He knows how to swim, and is venturing father and farther from shore every trip. Not so far as to be worrisome, but the water dog in him is certainly apparent. That otter-like tail swishes as he goes, and his webbed feet propel him nicely. He tries to bring back to shore anything that might be floating out there, from a twig to a 12-foot long two-by-four. He actually made it back with the two-by-four, but was pretty tuckered out after that.
The puppy will devour some things. Daisy, his matriarch predecessor, during her puppyhood ate a length of galvanized water pipe and a boat trailer hitch. Kid you not. Bogie is not quite as ambitious, his chew repertoire includes limestone, clamshell and oak limbs. He does not, however, touch the green tomatoes the stupid squirrels steal from our bushes and carry out in the yard to half-eat. He carries them back to me, but doesnít eat them, perhaps sensing their slightly toxic nature.
He knows his daddy (that would be me) will come in the house after work, go change clothes, grab a Diet Coke and a little cigar before coming to let him out of the kennel. He doesnít fuss or whine, just waits patiently. He has amazing patience for a pup. Heís not sappy-dog affectionate, heís independent but not stand-offish, and lets us know when he thinks we need it that weíre his best buds and his world simply revolves around us.
The puppy knows there are things on the breeze that are farther away than he can see, but that makes them no less real. As they swirl through his long snout and his eyes half-close while he studies them with instinct and perceptions we human beings lost long, long ago, he "sees" what is beyond range of his eyes.
At night, when Iím yawning and ready for some down-time, I lead him to his kennel in my piddling room. He knows to sit, because he gets one treat that way, then another is thrown in the kennel as reward for entering. He takes a little time to get comfortable but before long is snoozing peacefully, sometimes on his side, sometimes on his stomach, now and then on his back. In the middle of the night, sometimes, I hear him yipping. I went to check a couple times, because in the past the only time he ever made a sound that late was if he needed to go, bad. But there he was, sound asleep, and now and then, a Yip! would escape his lips and his little legs twitched. Perhaps he was, in his dreams, chasing those dang squirrels and circling the base of the tree they escaped into. Whoís to know? We canít really be sure what the dog knows, but we shouldnít underestimate him. His instincts are more closely entwined with the natural world he lives in than our own. He is, after all, not that far removed from the wolf, though we might think him cuddly and cute and obedient, because thatís how weíve molded his lineage.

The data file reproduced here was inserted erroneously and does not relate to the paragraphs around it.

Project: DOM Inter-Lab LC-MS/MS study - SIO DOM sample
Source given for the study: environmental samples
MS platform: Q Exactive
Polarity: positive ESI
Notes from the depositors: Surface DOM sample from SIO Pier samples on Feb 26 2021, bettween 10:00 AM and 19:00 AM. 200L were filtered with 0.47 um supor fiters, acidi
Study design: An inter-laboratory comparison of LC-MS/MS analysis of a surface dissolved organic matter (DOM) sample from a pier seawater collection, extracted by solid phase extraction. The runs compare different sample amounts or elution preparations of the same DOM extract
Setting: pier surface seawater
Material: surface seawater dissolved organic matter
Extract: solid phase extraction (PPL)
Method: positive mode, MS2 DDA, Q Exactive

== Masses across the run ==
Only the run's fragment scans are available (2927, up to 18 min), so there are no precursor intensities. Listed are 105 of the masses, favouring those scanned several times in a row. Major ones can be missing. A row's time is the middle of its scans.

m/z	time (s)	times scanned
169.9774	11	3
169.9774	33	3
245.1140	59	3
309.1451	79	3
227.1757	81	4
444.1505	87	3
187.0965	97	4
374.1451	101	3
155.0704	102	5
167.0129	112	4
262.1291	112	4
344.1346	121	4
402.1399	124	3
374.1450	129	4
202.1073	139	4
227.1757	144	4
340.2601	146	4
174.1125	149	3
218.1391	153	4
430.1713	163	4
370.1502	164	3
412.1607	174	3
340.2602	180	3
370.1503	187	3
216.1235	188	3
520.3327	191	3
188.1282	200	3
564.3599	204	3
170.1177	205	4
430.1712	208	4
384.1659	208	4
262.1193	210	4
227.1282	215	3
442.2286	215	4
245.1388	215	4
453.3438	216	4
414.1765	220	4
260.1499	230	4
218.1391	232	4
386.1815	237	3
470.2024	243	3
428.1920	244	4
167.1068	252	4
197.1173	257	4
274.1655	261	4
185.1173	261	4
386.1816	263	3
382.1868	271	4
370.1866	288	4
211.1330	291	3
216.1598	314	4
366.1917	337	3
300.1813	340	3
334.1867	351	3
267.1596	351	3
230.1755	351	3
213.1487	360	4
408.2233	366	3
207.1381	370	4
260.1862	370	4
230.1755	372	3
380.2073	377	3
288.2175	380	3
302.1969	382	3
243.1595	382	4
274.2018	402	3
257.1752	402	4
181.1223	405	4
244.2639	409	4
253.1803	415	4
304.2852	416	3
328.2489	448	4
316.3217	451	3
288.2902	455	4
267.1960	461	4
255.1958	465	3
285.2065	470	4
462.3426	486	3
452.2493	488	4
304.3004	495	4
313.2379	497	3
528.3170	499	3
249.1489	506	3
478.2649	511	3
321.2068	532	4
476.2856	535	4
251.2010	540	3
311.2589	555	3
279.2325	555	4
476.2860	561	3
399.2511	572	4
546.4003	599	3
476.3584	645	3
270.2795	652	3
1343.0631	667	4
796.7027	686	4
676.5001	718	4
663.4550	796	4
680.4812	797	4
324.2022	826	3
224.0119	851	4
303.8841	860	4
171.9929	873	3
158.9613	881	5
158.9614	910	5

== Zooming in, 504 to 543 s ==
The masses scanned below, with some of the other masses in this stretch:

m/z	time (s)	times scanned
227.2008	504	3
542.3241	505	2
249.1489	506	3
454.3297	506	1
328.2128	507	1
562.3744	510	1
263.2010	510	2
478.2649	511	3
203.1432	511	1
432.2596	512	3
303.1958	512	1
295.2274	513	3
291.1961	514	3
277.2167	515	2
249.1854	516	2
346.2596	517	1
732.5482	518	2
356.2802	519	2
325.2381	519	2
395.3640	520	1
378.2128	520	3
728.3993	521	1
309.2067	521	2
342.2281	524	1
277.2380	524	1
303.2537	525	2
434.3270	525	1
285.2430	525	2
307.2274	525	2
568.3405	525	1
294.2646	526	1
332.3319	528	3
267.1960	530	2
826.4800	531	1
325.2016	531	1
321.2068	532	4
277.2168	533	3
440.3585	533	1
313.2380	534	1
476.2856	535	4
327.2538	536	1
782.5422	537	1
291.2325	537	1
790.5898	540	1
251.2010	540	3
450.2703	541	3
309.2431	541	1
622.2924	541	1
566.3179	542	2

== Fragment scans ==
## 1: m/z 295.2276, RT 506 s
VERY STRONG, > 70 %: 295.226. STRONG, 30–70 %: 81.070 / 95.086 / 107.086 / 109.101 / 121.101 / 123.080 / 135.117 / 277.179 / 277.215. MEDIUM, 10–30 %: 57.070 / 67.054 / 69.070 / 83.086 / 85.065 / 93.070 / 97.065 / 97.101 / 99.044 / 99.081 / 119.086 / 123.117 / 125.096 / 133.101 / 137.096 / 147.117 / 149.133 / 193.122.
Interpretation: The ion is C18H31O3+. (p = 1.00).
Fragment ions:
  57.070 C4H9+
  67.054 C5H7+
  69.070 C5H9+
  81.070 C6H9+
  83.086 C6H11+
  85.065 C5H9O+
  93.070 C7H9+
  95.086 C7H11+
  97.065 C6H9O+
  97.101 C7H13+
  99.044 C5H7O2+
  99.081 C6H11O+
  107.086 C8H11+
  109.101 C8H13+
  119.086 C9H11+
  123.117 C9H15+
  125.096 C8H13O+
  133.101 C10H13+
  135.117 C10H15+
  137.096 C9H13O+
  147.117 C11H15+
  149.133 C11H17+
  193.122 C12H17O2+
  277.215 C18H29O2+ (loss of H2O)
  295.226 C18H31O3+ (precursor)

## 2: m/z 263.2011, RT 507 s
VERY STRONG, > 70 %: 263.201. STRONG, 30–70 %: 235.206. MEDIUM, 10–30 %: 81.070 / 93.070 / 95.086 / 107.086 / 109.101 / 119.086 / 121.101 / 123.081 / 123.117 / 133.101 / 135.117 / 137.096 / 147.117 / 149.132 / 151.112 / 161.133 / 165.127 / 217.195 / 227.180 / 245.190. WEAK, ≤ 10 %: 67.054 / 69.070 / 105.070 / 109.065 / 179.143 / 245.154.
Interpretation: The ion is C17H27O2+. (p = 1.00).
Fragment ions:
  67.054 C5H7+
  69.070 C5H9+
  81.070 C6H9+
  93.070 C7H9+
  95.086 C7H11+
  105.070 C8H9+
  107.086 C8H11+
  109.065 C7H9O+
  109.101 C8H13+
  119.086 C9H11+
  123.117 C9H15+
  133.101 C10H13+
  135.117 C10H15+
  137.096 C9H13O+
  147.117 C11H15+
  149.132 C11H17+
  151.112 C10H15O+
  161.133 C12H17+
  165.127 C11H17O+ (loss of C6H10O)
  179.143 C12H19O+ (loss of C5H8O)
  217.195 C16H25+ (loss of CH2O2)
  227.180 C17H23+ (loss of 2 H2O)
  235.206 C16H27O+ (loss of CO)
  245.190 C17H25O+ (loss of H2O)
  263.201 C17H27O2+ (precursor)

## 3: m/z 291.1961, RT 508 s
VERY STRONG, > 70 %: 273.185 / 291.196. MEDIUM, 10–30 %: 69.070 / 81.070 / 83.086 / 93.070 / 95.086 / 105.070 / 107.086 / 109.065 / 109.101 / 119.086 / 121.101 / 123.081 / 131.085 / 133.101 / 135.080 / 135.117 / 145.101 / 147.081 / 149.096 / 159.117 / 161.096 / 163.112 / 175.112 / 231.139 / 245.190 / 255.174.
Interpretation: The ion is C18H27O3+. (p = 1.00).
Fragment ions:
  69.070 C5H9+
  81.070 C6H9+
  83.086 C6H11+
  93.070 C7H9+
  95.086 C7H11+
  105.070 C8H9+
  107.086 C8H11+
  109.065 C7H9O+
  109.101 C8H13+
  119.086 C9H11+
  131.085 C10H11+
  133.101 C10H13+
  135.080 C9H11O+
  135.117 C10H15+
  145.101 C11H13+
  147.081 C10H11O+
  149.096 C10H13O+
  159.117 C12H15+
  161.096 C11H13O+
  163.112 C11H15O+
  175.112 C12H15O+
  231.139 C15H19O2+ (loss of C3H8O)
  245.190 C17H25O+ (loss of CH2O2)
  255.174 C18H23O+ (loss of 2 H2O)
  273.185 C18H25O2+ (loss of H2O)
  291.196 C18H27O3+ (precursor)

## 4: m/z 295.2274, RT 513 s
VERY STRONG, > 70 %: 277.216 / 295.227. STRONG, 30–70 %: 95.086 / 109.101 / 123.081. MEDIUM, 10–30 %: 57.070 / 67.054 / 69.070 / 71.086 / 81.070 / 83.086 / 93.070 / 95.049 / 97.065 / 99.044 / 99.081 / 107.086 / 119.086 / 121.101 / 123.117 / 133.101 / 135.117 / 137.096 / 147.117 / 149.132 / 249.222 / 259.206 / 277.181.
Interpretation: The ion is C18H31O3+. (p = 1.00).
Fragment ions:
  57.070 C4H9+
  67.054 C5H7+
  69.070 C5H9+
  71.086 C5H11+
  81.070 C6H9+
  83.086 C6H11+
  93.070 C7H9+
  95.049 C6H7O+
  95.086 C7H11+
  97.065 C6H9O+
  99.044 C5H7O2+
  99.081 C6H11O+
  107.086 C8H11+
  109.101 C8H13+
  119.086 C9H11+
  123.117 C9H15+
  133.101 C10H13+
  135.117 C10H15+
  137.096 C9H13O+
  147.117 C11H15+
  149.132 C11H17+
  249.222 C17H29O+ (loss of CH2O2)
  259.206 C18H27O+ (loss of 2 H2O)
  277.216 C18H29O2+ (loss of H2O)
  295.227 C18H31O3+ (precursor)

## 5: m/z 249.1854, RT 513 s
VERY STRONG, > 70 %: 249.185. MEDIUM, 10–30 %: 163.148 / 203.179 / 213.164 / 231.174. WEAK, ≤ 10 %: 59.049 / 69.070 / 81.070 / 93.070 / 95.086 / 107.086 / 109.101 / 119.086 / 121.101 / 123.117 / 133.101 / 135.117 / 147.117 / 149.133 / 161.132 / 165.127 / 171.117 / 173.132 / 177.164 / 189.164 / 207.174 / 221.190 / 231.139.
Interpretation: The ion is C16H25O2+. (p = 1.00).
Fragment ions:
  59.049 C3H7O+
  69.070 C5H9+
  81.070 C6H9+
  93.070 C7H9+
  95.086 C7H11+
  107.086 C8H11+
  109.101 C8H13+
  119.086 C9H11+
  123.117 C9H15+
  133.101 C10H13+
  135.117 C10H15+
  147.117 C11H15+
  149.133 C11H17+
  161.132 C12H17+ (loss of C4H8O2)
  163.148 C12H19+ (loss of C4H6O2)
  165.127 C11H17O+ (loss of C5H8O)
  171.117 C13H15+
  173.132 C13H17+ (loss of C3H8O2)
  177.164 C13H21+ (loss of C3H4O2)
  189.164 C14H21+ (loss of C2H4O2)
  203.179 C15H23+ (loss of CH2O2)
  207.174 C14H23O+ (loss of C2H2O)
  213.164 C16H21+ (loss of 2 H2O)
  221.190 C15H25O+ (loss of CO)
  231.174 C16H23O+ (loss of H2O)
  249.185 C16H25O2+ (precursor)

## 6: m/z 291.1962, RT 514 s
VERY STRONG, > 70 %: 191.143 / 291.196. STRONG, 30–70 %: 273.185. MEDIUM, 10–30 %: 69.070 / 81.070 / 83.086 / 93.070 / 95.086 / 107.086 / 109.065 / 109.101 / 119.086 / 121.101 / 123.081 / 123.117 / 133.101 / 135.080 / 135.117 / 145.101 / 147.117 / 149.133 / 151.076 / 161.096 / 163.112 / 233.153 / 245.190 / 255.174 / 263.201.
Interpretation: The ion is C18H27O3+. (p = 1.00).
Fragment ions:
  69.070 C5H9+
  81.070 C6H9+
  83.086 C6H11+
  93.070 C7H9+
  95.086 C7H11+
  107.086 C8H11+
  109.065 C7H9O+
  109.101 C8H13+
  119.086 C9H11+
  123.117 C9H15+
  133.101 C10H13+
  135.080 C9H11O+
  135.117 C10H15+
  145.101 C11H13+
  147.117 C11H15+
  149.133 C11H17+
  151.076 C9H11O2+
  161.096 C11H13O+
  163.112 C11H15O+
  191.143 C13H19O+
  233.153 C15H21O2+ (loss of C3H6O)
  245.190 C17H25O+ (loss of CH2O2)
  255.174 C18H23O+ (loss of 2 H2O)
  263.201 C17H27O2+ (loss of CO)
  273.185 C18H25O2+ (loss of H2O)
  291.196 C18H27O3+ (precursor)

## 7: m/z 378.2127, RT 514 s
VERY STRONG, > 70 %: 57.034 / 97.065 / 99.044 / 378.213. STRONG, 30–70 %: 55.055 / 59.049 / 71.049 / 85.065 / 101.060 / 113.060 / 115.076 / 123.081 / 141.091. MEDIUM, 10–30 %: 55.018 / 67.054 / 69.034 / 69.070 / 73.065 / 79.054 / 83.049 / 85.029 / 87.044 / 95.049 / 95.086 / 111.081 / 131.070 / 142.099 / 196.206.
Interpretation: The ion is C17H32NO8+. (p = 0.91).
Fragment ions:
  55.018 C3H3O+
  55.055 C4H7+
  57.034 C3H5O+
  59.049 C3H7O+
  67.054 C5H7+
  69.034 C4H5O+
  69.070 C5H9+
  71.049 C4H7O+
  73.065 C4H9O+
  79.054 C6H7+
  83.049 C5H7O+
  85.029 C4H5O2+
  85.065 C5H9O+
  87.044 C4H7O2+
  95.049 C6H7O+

But what the puppy knows is far greater than what we can ever hope to perceive. He depends on us solely to function in our world, and to guide him in what he can do to please us. Which, in the end, the dog knows is what he most wants to do anyway.
I watch him grow, by leaps and bounds, over the scant five months heís been with me. And a haunted, mourning part of me knows that great acceleration of his growth also accounts for the brevity of his life. That fraction of an existence compared to my own; with all the joy tags along at my heel the vigil as he grows older, slower, grayer, and one day, the last burst of energy will leave him, far too soon. Among my greatest wishes are to make those moments as fulfilling and joyful for him as I can before they run out.
"A man is given one good dog in his life," a friend told me the other day, and I donít know if thatís true or not, but if there is indeed a "best" among many, it surely is Bogie.
Thatís what the puppy and the dog knows. What the Man knows is he is no "master" despite the arrogance of his species, and he should be honored, humbled even, to be the recipient of such loyalty and love.